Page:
Video: How to fake your location on Android
Anyone interested in privacy has probably felt a little uncomfortable about carrying a GPS-enabled device in their pocket all day. You can learn how to fake your location on Android to throw the scent off your trail, be it precautionary, a way to get around blackouts and censorship, or something else entirely.
A few notes: this is the most fool-proof way to do this. Your location can be compromised in a few different ways: your IP address, your GPS location, or the fact that your system has enabled mock locations. Sometimes, just taking care of one of these will be enough for the specific thing you are doing, but for a more holistic plan you’ll need to take care of all these things.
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This means you will need a VPN to take care of your IP address and prevent you from leaking data about your true location as you use the web (this is a weakness of proxies). We suggest PrivateInternetAccess, but there are many providers you can look into. If you aren’t sure what a VPN is, check out our article on that very topic.
The other obvious way to give up your location is via your GPS. You can turn your GPS off pretty securely with no clever hacking tricks, but some apps will not let you use them without giving them some clue where you are. Plus, it’s hard to hide from Google location-wise, so if you are trying to avoid corporate data gathering, you’ll want to sppof your GPS location.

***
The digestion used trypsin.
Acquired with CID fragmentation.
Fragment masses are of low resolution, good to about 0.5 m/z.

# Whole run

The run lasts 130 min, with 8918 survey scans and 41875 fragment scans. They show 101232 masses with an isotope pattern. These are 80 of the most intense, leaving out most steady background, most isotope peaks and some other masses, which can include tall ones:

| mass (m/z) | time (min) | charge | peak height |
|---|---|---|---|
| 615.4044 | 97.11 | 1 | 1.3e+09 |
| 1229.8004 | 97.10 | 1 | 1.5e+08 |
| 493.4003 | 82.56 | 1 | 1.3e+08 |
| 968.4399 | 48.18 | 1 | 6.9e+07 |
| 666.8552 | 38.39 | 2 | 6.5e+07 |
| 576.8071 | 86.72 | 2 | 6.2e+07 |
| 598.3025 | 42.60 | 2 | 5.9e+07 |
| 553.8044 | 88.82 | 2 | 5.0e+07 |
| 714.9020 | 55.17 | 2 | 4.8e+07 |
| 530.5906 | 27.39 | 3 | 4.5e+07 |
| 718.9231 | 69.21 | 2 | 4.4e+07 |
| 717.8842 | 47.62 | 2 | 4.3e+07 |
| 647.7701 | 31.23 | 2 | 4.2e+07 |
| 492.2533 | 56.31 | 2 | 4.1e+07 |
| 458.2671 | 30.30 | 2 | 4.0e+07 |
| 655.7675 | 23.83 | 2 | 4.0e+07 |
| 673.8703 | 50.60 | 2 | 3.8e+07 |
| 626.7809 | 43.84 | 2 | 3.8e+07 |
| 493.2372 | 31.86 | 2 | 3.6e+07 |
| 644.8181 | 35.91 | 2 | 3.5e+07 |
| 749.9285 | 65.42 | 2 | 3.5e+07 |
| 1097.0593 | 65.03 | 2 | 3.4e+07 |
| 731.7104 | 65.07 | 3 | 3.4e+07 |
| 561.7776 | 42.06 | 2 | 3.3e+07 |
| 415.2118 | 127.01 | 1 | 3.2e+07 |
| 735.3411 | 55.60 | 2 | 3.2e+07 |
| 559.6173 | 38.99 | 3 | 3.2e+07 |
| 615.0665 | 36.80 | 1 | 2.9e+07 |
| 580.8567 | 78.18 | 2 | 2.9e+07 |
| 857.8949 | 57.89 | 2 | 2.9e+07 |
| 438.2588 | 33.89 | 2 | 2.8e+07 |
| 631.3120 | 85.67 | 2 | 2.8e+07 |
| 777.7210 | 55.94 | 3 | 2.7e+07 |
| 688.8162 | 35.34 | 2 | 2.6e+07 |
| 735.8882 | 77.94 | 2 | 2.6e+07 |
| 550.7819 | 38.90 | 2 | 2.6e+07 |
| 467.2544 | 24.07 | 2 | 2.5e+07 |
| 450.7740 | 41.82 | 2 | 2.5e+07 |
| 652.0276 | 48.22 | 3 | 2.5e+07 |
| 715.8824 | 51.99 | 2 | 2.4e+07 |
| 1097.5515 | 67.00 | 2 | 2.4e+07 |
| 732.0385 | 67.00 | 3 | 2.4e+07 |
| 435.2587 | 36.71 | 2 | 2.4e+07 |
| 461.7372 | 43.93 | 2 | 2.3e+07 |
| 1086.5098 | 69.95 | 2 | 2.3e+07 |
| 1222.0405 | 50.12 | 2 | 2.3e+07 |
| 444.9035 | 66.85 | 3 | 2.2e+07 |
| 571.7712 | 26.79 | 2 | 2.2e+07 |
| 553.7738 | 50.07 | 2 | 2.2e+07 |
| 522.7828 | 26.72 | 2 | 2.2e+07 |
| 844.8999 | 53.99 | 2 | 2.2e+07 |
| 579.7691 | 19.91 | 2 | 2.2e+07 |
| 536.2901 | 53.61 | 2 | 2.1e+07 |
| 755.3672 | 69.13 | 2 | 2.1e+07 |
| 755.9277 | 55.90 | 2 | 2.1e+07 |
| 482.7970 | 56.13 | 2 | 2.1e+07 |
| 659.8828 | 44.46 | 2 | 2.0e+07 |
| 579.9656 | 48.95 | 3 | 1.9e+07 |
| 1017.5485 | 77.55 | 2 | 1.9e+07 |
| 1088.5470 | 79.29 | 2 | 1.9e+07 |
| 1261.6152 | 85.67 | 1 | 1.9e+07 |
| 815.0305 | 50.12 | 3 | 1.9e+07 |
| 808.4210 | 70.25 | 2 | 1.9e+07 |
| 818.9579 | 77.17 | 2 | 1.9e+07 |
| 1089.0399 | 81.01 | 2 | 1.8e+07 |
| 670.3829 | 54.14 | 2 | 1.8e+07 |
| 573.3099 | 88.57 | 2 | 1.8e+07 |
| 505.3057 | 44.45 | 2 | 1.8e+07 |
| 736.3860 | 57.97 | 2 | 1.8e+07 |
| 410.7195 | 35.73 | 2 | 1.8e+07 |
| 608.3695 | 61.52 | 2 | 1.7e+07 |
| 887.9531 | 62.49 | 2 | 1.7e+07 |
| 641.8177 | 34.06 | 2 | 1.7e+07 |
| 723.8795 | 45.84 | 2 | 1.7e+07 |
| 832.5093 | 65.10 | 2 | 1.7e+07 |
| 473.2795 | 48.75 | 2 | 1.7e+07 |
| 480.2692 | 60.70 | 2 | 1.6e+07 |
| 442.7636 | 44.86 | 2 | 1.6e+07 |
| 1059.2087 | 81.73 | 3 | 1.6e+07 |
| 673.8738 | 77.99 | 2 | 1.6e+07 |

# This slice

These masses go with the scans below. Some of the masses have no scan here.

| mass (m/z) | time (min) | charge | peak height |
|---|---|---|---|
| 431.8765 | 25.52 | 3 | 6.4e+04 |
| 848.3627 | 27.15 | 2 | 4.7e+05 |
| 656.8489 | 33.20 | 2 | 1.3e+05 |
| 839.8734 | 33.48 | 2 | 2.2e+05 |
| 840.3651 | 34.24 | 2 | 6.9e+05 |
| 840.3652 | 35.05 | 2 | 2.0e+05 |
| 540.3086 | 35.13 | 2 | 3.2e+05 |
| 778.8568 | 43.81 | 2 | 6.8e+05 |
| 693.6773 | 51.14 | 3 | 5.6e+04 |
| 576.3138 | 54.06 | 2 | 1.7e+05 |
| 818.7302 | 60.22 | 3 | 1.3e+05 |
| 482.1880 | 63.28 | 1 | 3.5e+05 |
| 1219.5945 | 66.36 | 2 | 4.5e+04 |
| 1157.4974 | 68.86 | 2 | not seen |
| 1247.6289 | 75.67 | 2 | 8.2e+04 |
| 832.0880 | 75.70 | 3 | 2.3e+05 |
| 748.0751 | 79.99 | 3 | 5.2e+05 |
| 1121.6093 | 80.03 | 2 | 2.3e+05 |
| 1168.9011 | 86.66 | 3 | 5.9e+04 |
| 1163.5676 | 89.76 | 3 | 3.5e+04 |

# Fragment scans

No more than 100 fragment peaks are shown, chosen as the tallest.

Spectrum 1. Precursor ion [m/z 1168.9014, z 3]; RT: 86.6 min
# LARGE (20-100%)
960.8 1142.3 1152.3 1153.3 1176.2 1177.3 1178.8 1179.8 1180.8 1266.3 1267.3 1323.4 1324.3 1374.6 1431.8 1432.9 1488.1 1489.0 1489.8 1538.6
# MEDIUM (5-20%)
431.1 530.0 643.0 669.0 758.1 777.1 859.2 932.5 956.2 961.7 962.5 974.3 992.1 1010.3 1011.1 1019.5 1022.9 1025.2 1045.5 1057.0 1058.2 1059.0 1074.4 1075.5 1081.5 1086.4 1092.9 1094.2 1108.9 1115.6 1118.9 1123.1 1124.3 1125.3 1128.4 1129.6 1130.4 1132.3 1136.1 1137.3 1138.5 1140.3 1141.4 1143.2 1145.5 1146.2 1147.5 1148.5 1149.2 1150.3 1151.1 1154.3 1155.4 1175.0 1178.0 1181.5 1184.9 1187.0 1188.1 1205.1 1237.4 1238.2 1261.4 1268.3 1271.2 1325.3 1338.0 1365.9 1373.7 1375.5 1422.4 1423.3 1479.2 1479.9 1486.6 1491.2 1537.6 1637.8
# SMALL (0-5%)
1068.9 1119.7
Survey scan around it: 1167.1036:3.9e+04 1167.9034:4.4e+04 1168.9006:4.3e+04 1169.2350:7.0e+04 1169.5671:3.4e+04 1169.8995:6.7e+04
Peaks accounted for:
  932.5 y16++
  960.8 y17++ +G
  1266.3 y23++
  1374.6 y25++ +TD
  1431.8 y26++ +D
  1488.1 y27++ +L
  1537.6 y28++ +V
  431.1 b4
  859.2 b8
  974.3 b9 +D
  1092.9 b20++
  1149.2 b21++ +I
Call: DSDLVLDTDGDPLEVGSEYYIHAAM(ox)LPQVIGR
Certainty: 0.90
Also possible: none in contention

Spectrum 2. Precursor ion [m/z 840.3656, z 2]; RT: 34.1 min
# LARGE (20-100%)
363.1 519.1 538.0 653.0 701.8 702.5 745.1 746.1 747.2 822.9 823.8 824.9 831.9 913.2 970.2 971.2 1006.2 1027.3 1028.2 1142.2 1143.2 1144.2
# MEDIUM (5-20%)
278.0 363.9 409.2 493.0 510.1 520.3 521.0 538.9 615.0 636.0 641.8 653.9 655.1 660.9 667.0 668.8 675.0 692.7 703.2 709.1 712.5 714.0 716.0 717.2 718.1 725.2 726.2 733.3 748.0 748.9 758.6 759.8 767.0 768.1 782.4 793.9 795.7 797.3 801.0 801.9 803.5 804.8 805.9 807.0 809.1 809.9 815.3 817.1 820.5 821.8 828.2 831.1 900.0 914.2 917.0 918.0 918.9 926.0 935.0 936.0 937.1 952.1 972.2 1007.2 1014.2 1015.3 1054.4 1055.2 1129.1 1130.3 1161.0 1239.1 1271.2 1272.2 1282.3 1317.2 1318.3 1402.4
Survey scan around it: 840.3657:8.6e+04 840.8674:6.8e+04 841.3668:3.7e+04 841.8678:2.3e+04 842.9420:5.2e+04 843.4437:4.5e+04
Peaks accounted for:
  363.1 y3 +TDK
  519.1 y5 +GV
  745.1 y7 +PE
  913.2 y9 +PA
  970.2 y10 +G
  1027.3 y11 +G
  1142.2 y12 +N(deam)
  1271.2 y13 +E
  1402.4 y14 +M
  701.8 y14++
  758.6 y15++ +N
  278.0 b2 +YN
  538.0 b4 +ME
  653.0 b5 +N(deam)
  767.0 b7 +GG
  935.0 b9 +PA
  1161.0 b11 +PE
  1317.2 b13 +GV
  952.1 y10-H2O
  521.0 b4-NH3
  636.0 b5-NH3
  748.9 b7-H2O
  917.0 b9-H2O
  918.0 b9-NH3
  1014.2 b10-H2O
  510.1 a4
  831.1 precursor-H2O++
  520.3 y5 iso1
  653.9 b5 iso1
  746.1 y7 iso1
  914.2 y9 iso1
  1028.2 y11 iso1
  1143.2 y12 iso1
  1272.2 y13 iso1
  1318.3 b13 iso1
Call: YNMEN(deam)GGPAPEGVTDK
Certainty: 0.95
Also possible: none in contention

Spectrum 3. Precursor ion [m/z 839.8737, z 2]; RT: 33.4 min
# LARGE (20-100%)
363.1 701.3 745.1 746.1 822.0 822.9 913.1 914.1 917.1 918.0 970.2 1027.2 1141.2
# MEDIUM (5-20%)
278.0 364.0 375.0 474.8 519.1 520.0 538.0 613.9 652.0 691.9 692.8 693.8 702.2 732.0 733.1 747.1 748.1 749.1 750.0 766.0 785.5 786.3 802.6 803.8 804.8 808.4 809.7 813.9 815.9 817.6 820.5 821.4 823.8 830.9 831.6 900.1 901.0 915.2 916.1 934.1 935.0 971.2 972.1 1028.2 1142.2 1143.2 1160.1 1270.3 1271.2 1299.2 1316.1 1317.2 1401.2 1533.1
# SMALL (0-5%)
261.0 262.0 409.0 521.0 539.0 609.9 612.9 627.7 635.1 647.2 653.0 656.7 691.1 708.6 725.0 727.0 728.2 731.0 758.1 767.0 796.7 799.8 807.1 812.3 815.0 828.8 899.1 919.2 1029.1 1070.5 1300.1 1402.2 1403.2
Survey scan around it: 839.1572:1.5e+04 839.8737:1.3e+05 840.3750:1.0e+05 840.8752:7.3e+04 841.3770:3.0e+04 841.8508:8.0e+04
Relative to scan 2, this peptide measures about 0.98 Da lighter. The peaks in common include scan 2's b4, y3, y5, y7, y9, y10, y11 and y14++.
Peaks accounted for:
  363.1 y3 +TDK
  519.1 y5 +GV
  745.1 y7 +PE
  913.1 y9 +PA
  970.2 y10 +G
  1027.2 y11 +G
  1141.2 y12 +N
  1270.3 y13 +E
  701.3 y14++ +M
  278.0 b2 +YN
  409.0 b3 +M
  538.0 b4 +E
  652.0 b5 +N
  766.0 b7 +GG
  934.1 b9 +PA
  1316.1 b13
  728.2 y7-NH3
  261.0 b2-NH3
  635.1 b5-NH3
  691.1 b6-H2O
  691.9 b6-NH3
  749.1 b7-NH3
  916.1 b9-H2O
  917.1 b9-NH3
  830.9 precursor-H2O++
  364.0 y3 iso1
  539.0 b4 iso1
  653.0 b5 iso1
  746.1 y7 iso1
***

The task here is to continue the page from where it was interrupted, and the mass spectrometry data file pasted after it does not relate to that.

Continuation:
We’re using LocationSpoofer for this in the tutorial, but there are several different apps that can do this and some might offer more free functionality than LocationSpoofer does. The main hangup is that the free version only lets you broadcast for one minute at a time. We are pretty sure that Fake GPS Location does not impose that restriction.
Lastly (but the first step in the process if you choose to do it), some apps will check to see whether you have your device set up to allow mock locations. In this case, they won’t know where you are, but they will know that you could be lying about it. Sometimes, especially with streaming content providers, this may mean you are blocked from using the app in question until mock locations have been turned off (even if you aren’t spoofing GPS or using a VPN at the time). You’ll need to turn on developer options to toggle the mock location settings.
The only way to deal with this is to convert your GPS spoofing app into a system app. This basically just means you will move the files that make up the application from /data to /system. The device will then recognize the spoofing app as needing no special permissions to tamper with your GPS; the “mock locations” setting will not have to be turned on. While you can convert to system app by plugging into your computer and dragging/dropping files or using a paid app like Titanium Backup, we’re going the free and easy route in this tutorial.
/system/app mover is free and can do this process for you. Keep in mind: this part of the tutorial requires root, no matter which app/method you use to convert to system app. There is always a risk when rooting and when using root-enabled apps. Make sure you trust whichever app you convert into a system app as well as all those that you grant root access. If you’re interested in learning how to root, you can find each article in our series on how to do that here.
Let us know in the comments how things worked out for you and if there is anything we could have explained better.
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